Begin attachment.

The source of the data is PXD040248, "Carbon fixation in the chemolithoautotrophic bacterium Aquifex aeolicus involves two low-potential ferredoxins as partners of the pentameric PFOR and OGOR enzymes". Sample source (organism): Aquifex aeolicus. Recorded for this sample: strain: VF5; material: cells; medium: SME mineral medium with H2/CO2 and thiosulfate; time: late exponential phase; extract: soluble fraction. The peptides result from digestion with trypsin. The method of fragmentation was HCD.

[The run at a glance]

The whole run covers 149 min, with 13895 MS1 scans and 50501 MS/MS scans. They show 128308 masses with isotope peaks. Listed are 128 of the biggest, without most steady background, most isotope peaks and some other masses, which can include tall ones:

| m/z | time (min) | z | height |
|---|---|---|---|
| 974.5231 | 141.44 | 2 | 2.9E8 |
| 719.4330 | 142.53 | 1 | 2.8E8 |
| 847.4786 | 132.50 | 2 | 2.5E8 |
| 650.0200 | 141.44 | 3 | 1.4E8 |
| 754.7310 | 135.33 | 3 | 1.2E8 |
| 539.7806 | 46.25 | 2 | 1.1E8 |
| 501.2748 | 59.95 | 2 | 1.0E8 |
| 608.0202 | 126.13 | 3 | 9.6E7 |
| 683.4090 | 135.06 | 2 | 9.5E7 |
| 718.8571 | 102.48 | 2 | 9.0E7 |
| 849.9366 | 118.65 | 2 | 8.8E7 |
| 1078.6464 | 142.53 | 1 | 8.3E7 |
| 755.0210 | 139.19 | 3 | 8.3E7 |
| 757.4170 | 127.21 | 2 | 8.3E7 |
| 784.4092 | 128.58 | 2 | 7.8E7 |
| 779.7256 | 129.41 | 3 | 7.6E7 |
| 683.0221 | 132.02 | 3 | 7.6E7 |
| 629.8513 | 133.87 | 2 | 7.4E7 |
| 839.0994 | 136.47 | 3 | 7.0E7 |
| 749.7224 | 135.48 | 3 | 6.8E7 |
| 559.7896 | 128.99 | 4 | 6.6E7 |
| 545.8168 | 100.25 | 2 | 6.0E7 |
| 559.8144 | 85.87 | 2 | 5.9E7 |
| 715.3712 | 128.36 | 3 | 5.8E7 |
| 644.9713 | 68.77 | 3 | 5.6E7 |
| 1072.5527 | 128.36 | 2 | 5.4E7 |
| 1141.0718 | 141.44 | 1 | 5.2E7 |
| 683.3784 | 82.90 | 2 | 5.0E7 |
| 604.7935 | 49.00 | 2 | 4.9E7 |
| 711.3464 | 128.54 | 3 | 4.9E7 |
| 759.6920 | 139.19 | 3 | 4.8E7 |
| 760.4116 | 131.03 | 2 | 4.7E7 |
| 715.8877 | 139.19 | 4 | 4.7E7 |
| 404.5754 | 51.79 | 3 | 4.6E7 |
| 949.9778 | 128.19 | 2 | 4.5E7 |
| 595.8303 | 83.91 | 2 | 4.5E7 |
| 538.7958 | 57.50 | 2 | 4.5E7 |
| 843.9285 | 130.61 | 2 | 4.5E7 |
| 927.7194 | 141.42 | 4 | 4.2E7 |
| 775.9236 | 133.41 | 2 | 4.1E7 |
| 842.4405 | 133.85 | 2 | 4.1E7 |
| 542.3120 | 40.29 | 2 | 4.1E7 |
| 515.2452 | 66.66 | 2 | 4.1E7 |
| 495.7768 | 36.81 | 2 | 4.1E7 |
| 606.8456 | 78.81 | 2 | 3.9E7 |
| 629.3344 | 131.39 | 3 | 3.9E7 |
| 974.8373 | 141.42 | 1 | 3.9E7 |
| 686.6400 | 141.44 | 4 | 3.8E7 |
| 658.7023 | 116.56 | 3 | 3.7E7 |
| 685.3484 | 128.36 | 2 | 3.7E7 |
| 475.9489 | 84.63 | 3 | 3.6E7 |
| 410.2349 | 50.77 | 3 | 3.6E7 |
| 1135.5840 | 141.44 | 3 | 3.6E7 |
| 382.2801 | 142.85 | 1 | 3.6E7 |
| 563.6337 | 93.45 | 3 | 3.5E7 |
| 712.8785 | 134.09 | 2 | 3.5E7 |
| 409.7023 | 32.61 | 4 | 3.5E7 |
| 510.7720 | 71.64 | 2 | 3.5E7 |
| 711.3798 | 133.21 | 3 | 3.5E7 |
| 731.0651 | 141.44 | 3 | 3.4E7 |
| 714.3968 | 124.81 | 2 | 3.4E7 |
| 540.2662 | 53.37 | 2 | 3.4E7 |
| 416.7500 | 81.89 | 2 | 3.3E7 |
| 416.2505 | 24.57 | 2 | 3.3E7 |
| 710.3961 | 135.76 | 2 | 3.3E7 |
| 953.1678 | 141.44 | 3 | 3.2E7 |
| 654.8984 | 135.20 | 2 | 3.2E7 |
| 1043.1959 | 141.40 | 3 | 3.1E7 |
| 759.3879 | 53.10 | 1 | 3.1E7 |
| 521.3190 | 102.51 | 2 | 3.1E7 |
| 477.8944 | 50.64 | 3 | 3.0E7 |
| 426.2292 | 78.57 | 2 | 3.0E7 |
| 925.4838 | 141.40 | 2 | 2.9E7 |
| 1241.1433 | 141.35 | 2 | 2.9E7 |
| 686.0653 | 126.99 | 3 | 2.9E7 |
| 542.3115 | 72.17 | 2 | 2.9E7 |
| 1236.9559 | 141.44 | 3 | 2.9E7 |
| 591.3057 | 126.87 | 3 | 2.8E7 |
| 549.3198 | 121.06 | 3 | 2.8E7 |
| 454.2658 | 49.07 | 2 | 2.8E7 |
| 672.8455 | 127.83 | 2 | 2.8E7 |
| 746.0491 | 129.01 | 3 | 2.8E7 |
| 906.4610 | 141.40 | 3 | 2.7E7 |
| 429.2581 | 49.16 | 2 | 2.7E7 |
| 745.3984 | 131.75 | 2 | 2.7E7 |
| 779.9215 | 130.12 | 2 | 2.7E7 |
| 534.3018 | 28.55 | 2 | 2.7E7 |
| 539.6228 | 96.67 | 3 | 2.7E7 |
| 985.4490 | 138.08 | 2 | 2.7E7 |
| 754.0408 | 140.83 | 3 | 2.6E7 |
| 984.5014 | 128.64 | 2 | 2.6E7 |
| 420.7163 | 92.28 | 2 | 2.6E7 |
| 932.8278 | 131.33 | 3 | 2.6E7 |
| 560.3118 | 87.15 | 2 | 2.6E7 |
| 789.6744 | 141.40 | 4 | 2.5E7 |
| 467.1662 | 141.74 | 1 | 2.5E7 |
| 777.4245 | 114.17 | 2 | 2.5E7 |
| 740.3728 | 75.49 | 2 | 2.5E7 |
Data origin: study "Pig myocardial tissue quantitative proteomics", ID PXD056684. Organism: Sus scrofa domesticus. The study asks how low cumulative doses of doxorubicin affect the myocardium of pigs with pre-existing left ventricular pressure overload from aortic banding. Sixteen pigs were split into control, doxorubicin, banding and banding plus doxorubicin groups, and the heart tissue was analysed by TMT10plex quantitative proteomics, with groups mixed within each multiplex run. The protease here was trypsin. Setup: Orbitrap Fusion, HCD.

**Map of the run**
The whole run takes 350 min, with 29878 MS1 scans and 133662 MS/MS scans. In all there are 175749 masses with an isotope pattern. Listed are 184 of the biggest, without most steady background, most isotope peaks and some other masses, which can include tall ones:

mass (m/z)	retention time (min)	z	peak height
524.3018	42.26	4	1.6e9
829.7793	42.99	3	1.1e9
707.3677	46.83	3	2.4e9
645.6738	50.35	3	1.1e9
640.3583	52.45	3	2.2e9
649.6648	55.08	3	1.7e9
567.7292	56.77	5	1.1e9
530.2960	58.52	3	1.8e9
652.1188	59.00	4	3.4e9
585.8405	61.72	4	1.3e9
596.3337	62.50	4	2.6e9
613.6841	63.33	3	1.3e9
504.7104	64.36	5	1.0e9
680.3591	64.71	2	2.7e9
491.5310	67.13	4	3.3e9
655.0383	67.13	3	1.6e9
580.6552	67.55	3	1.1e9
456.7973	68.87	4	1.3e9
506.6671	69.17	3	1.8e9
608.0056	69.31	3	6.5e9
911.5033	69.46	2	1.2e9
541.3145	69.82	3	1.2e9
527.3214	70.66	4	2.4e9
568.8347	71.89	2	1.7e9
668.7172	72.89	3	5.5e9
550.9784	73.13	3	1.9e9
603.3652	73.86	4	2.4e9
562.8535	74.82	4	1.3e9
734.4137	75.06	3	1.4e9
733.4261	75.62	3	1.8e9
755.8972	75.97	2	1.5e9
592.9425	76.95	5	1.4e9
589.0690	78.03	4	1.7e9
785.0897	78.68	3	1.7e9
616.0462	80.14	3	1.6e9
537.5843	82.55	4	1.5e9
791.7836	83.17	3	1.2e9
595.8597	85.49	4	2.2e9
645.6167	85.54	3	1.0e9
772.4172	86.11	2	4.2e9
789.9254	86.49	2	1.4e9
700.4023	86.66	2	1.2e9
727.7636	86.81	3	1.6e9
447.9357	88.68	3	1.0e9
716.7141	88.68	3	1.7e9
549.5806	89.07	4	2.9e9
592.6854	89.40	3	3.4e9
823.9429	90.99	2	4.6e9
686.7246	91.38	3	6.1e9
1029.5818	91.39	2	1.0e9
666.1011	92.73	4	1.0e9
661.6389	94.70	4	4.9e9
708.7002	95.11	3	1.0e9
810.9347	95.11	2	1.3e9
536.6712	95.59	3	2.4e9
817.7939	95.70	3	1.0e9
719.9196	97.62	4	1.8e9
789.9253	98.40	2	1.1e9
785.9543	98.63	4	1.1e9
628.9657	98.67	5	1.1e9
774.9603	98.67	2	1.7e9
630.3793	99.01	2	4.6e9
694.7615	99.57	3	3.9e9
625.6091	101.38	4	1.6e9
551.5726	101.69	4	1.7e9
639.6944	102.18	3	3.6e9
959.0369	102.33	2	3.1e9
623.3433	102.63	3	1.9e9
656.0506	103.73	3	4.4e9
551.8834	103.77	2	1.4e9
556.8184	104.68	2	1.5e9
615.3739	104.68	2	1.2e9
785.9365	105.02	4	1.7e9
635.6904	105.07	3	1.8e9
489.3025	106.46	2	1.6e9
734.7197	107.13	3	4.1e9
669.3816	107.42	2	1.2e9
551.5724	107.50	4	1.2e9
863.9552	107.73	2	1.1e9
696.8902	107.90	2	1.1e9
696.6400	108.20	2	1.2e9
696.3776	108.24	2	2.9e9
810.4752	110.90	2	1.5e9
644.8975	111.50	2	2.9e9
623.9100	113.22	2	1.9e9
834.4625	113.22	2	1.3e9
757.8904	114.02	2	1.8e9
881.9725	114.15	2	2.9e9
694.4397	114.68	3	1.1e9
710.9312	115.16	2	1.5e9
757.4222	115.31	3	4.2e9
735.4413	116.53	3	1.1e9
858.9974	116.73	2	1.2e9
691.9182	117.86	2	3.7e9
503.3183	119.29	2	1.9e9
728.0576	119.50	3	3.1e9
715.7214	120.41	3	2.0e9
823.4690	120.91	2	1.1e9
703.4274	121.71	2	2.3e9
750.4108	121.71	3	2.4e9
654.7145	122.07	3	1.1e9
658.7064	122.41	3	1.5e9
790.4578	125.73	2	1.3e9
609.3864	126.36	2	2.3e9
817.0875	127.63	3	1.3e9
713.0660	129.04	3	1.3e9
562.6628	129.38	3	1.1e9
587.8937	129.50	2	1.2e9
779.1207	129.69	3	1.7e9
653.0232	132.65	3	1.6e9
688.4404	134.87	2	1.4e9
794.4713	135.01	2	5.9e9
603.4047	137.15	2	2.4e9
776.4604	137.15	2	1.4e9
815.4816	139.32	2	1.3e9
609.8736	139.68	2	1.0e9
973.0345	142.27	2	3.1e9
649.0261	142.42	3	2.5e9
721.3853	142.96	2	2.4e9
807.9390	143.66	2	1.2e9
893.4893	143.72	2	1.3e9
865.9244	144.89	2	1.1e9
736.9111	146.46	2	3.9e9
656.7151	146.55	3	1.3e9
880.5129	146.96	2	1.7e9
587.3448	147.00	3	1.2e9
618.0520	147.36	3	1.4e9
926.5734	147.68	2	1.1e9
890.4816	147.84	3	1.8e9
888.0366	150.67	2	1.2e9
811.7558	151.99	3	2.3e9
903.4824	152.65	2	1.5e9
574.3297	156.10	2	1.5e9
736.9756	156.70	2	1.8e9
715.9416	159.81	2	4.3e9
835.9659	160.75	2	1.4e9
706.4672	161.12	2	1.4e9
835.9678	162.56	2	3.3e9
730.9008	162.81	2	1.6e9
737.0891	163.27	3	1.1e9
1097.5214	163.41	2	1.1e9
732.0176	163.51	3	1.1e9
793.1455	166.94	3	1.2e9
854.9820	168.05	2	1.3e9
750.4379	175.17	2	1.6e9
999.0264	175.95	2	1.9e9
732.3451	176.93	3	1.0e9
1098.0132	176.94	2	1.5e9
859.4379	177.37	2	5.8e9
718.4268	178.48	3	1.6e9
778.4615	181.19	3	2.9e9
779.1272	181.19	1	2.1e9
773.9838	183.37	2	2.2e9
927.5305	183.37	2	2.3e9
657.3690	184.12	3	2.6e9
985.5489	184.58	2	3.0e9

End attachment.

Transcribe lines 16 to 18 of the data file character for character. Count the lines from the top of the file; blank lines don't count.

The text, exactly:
| 849.9366 | 118.65 | 2 | 8.8E7 |
| 1078.6464 | 142.53 | 1 | 8.3E7 |
| 755.0210 | 139.19 | 3 | 8.3E7 |